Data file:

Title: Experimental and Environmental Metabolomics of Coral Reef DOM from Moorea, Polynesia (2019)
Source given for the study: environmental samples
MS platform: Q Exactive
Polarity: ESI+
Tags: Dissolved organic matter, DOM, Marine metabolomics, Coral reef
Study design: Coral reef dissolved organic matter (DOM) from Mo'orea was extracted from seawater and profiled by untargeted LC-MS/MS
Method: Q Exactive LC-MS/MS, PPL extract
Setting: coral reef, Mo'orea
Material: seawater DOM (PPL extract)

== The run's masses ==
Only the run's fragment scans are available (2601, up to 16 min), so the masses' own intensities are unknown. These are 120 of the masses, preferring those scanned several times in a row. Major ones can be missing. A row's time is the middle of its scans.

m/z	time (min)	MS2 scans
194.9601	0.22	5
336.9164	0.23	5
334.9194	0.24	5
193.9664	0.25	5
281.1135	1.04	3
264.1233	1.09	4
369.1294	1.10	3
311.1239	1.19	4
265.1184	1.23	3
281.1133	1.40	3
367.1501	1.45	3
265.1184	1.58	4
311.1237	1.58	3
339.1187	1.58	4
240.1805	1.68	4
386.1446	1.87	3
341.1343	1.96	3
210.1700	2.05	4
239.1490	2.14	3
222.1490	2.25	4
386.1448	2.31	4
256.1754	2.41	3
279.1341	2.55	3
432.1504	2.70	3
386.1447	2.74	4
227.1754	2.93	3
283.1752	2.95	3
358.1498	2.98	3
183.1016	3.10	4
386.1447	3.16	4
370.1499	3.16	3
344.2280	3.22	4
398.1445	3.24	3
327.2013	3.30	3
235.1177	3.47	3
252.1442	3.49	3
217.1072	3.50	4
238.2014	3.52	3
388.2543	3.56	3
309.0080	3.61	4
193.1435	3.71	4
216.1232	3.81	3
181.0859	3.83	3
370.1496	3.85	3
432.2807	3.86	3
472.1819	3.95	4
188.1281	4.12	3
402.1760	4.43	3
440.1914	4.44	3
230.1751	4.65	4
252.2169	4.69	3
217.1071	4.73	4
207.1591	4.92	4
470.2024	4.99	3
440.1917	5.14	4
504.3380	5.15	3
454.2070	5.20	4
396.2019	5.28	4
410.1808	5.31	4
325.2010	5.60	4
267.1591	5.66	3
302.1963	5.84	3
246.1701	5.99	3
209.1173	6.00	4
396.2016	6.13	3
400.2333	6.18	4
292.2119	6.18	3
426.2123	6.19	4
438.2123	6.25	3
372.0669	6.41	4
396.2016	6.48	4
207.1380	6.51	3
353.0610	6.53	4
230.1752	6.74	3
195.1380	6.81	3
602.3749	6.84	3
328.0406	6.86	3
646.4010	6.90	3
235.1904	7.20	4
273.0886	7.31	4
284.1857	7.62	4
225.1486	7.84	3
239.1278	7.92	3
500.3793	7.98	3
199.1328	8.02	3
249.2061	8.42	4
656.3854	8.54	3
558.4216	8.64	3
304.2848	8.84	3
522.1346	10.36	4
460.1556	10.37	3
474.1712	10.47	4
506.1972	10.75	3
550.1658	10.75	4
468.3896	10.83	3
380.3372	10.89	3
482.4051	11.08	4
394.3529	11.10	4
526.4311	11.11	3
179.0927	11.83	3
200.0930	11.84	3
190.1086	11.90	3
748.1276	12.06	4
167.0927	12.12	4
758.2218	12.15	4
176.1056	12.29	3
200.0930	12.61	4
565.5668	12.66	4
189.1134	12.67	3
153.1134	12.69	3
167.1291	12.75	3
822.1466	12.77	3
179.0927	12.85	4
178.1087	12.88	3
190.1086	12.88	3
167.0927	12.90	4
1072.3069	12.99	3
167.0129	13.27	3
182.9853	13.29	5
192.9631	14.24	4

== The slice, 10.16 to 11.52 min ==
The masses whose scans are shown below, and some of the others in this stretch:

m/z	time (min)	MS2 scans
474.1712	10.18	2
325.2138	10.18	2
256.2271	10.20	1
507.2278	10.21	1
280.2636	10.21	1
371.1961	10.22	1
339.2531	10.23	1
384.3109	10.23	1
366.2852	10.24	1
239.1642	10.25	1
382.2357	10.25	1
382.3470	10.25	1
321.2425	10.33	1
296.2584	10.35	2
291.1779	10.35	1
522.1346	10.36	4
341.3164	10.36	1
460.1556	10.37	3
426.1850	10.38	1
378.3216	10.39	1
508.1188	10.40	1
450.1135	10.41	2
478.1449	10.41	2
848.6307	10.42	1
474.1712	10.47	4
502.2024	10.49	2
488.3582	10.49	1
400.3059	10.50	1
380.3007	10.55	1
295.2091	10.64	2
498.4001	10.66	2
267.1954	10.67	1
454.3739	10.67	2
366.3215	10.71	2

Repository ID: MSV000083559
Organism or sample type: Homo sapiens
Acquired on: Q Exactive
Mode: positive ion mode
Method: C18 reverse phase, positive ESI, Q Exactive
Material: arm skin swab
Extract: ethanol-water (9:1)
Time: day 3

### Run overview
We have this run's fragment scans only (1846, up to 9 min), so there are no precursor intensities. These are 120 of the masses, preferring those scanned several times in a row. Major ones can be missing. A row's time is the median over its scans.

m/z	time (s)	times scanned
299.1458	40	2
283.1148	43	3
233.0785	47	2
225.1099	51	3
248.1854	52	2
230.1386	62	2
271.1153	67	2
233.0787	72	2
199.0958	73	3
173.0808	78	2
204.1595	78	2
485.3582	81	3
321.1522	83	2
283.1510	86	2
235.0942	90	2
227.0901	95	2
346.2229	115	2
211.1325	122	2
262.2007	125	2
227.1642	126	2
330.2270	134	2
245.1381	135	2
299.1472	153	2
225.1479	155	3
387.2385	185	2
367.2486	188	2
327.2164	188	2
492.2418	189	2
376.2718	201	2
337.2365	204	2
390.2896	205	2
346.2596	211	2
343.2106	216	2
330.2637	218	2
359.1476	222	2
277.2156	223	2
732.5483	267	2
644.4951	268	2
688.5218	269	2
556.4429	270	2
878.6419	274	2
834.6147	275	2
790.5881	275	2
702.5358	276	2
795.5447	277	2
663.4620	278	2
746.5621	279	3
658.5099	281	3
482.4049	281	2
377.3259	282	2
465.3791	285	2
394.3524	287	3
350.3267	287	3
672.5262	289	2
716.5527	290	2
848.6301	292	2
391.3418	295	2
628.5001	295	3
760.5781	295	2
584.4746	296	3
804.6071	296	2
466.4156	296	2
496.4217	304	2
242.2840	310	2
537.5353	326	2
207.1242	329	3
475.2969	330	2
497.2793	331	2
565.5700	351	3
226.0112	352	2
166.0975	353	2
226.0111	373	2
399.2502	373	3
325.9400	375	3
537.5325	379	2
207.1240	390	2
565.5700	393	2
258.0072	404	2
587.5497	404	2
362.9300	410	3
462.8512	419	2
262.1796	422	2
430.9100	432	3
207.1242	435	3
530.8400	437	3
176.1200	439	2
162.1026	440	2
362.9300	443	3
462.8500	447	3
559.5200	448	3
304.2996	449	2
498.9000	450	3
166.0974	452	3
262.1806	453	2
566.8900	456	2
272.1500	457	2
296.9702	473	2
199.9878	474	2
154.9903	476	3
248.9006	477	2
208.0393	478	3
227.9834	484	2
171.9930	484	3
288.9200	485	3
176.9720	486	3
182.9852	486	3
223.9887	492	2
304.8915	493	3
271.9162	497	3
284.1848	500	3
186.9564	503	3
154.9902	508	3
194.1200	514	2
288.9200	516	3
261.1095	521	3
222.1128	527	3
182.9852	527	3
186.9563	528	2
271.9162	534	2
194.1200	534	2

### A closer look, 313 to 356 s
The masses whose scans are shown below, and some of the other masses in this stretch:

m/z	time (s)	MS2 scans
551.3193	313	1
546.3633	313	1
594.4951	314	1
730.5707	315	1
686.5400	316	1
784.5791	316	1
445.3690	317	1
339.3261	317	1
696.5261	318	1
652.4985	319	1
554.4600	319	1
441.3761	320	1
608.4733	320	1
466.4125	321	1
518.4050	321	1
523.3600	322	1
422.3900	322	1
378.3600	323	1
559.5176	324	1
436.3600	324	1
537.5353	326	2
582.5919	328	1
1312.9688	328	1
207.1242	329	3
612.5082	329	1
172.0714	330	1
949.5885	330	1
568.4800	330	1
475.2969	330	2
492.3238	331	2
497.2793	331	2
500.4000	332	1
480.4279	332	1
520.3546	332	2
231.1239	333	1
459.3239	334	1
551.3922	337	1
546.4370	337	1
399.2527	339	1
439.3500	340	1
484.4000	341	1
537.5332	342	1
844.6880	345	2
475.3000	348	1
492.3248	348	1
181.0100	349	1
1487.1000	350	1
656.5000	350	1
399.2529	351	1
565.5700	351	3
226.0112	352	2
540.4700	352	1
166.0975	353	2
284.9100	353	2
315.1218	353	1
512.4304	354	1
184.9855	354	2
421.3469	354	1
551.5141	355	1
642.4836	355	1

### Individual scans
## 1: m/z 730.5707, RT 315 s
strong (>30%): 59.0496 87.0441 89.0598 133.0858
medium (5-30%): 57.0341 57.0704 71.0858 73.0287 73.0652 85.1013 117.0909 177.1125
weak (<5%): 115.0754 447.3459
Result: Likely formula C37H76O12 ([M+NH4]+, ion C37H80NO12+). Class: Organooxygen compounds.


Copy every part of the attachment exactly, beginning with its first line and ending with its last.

Title: Experimental and Environmental Metabolomics of Coral Reef DOM from Moorea, Polynesia (2019)
Source given for the study: environmental samples
MS platform: Q Exactive
Polarity: ESI+
Tags: Dissolved organic matter, DOM, Marine metabolomics, Coral reef
Study design: Coral reef dissolved organic matter (DOM) from Mo'orea was extracted from seawater and profiled by untargeted LC-MS/MS
Method: Q Exactive LC-MS/MS, PPL extract
Setting: coral reef, Mo'orea
Material: seawater DOM (PPL extract)

== The run's masses ==
Only the run's fragment scans are available (2601, up to 16 min), so the masses' own intensities are unknown. These are 120 of the masses, preferring those scanned several times in a row. Major ones can be missing. A row's time is the middle of its scans.

m/z	time (min)	MS2 scans
194.9601	0.22	5
336.9164	0.23	5
334.9194	0.24	5
193.9664	0.25	5
281.1135	1.04	3
264.1233	1.09	4
369.1294	1.10	3
311.1239	1.19	4
265.1184	1.23	3
281.1133	1.40	3
367.1501	1.45	3
265.1184	1.58	4
311.1237	1.58	3
339.1187	1.58	4
240.1805	1.68	4
386.1446	1.87	3
341.1343	1.96	3
210.1700	2.05	4
239.1490	2.14	3
222.1490	2.25	4
386.1448	2.31	4
256.1754	2.41	3
279.1341	2.55	3
432.1504	2.70	3
386.1447	2.74	4
227.1754	2.93	3
283.1752	2.95	3
358.1498	2.98	3
183.1016	3.10	4
386.1447	3.16	4
370.1499	3.16	3
344.2280	3.22	4
398.1445	3.24	3
327.2013	3.30	3
235.1177	3.47	3
252.1442	3.49	3
217.1072	3.50	4
238.2014	3.52	3
388.2543	3.56	3
309.0080	3.61	4
193.1435	3.71	4
216.1232	3.81	3
181.0859	3.83	3
370.1496	3.85	3
432.2807	3.86	3
472.1819	3.95	4
188.1281	4.12	3
402.1760	4.43	3
440.1914	4.44	3
230.1751	4.65	4
252.2169	4.69	3
217.1071	4.73	4
207.1591	4.92	4
470.2024	4.99	3
440.1917	5.14	4
504.3380	5.15	3
454.2070	5.20	4
396.2019	5.28	4
410.1808	5.31	4
325.2010	5.60	4
267.1591	5.66	3
302.1963	5.84	3
246.1701	5.99	3
209.1173	6.00	4
396.2016	6.13	3
400.2333	6.18	4
292.2119	6.18	3
426.2123	6.19	4
438.2123	6.25	3
372.0669	6.41	4
396.2016	6.48	4
207.1380	6.51	3
353.0610	6.53	4
230.1752	6.74	3
195.1380	6.81	3
602.3749	6.84	3
328.0406	6.86	3
646.4010	6.90	3
235.1904	7.20	4
273.0886	7.31	4
284.1857	7.62	4
225.1486	7.84	3
239.1278	7.92	3
500.3793	7.98	3
199.1328	8.02	3
249.2061	8.42	4
656.3854	8.54	3
558.4216	8.64	3
304.2848	8.84	3
522.1346	10.36	4
460.1556	10.37	3
474.1712	10.47	4
506.1972	10.75	3
550.1658	10.75	4
468.3896	10.83	3
380.3372	10.89	3
482.4051	11.08	4
394.3529	11.10	4
526.4311	11.11	3
179.0927	11.83	3
200.0930	11.84	3
190.1086	11.90	3
748.1276	12.06	4
167.0927	12.12	4
758.2218	12.15	4
176.1056	12.29	3
200.0930	12.61	4
565.5668	12.66	4
189.1134	12.67	3
153.1134	12.69	3
167.1291	12.75	3
822.1466	12.77	3
179.0927	12.85	4
178.1087	12.88	3
190.1086	12.88	3
167.0927	12.90	4
1072.3069	12.99	3
167.0129	13.27	3
182.9853	13.29	5
192.9631	14.24	4

== The slice, 10.16 to 11.52 min ==
The masses whose scans are shown below, and some of the others in this stretch:

m/z	time (min)	MS2 scans
474.1712	10.18	2
325.2138	10.18	2
256.2271	10.20	1
507.2278	10.21	1
280.2636	10.21	1
371.1961	10.22	1
339.2531	10.23	1
384.3109	10.23	1
366.2852	10.24	1
239.1642	10.25	1
382.2357	10.25	1
382.3470	10.25	1
321.2425	10.33	1
296.2584	10.35	2
291.1779	10.35	1
522.1346	10.36	4
341.3164	10.36	1
460.1556	10.37	3
426.1850	10.38	1
378.3216	10.39	1
508.1188	10.40	1
450.1135	10.41	2
478.1449	10.41	2
848.6307	10.42	1
474.1712	10.47	4
502.2024	10.49	2
488.3582	10.49	1
400.3059	10.50	1
380.3007	10.55	1
295.2091	10.64	2
498.4001	10.66	2
267.1954	10.67	1
454.3739	10.67	2
366.3215	10.71	2

Repository ID: MSV000083559
Organism or sample type: Homo sapiens
Acquired on: Q Exactive
Mode: positive ion mode
Method: C18 reverse phase, positive ESI, Q Exactive
Material: arm skin swab
Extract: ethanol-water (9:1)
Time: day 3

### Run overview
We have this run's fragment scans only (1846, up to 9 min), so there are no precursor intensities. These are 120 of the masses, preferring those scanned several times in a row. Major ones can be missing. A row's time is the median over its scans.

m/z	time (s)	times scanned
299.1458	40	2
283.1148	43	3
233.0785	47	2
225.1099	51	3
248.1854	52	2
230.1386	62	2
271.1153	67	2
233.0787	72	2
199.0958	73	3
173.0808	78	2
204.1595	78	2
485.3582	81	3
321.1522	83	2
283.1510	86	2
235.0942	90	2
227.0901	95	2
346.2229	115	2
211.1325	122	2
262.2007	125	2
227.1642	126	2
330.2270	134	2
245.1381	135	2
299.1472	153	2
225.1479	155	3
387.2385	185	2
367.2486	188	2
327.2164	188	2
492.2418	189	2
376.2718	201	2
337.2365	204	2
390.2896	205	2
346.2596	211	2
343.2106	216	2
330.2637	218	2
359.1476	222	2
277.2156	223	2
732.5483	267	2
644.4951	268	2
688.5218	269	2
556.4429	270	2
878.6419	274	2
834.6147	275	2
790.5881	275	2
702.5358	276	2
795.5447	277	2
663.4620	278	2
746.5621	279	3
658.5099	281	3
482.4049	281	2
377.3259	282	2
465.3791	285	2
394.3524	287	3
350.3267	287	3
672.5262	289	2
716.5527	290	2
848.6301	292	2
391.3418	295	2
628.5001	295	3
760.5781	295	2
584.4746	296	3
804.6071	296	2
466.4156	296	2
496.4217	304	2
242.2840	310	2
537.5353	326	2
207.1242	329	3
475.2969	330	2
497.2793	331	2
565.5700	351	3
226.0112	352	2
166.0975	353	2
226.0111	373	2
399.2502	373	3
325.9400	375	3
537.5325	379	2
207.1240	390	2
565.5700	393	2
258.0072	404	2
587.5497	404	2
362.9300	410	3
462.8512	419	2
262.1796	422	2
430.9100	432	3
207.1242	435	3
530.8400	437	3
176.1200	439	2
162.1026	440	2
362.9300	443	3
462.8500	447	3
559.5200	448	3
304.2996	449	2
498.9000	450	3
166.0974	452	3
262.1806	453	2
566.8900	456	2
272.1500	457	2
296.9702	473	2
199.9878	474	2
154.9903	476	3
248.9006	477	2
208.0393	478	3
227.9834	484	2
171.9930	484	3
288.9200	485	3
176.9720	486	3
182.9852	486	3
223.9887	492	2
304.8915	493	3
271.9162	497	3
284.1848	500	3
186.9564	503	3
154.9902	508	3
194.1200	514	2
288.9200	516	3
261.1095	521	3
222.1128	527	3
182.9852	527	3
186.9563	528	2
271.9162	534	2
194.1200	534	2

### A closer look, 313 to 356 s
The masses whose scans are shown below, and some of the other masses in this stretch:

m/z	time (s)	MS2 scans
551.3193	313	1
546.3633	313	1
594.4951	314	1
730.5707	315	1
686.5400	316	1
784.5791	316	1
445.3690	317	1
339.3261	317	1
696.5261	318	1
652.4985	319	1
554.4600	319	1
441.3761	320	1
608.4733	320	1
466.4125	321	1
518.4050	321	1
523.3600	322	1
422.3900	322	1
378.3600	323	1
559.5176	324	1
436.3600	324	1
537.5353	326	2
582.5919	328	1
1312.9688	328	1
207.1242	329	3
612.5082	329	1
172.0714	330	1
949.5885	330	1
568.4800	330	1
475.2969	330	2
492.3238	331	2
497.2793	331	2
500.4000	332	1
480.4279	332	1
520.3546	332	2
231.1239	333	1
459.3239	334	1
551.3922	337	1
546.4370	337	1
399.2527	339	1
439.3500	340	1
484.4000	341	1
537.5332	342	1
844.6880	345	2
475.3000	348	1
492.3248	348	1
181.0100	349	1
1487.1000	350	1
656.5000	350	1
399.2529	351	1
565.5700	351	3
226.0112	352	2
540.4700	352	1
166.0975	353	2
284.9100	353	2
315.1218	353	1
512.4304	354	1
184.9855	354	2
421.3469	354	1
551.5141	355	1
642.4836	355	1

### Individual scans
## 1: m/z 730.5707, RT 315 s
strong (>30%): 59.0496 87.0441 89.0598 133.0858
medium (5-30%): 57.0341 57.0704 71.0858 73.0287 73.0652 85.1013 117.0909 177.1125
weak (<5%): 115.0754 447.3459
Result: Likely formula C37H76O12 ([M+NH4]+, ion C37H80NO12+). Class: Organooxygen compounds.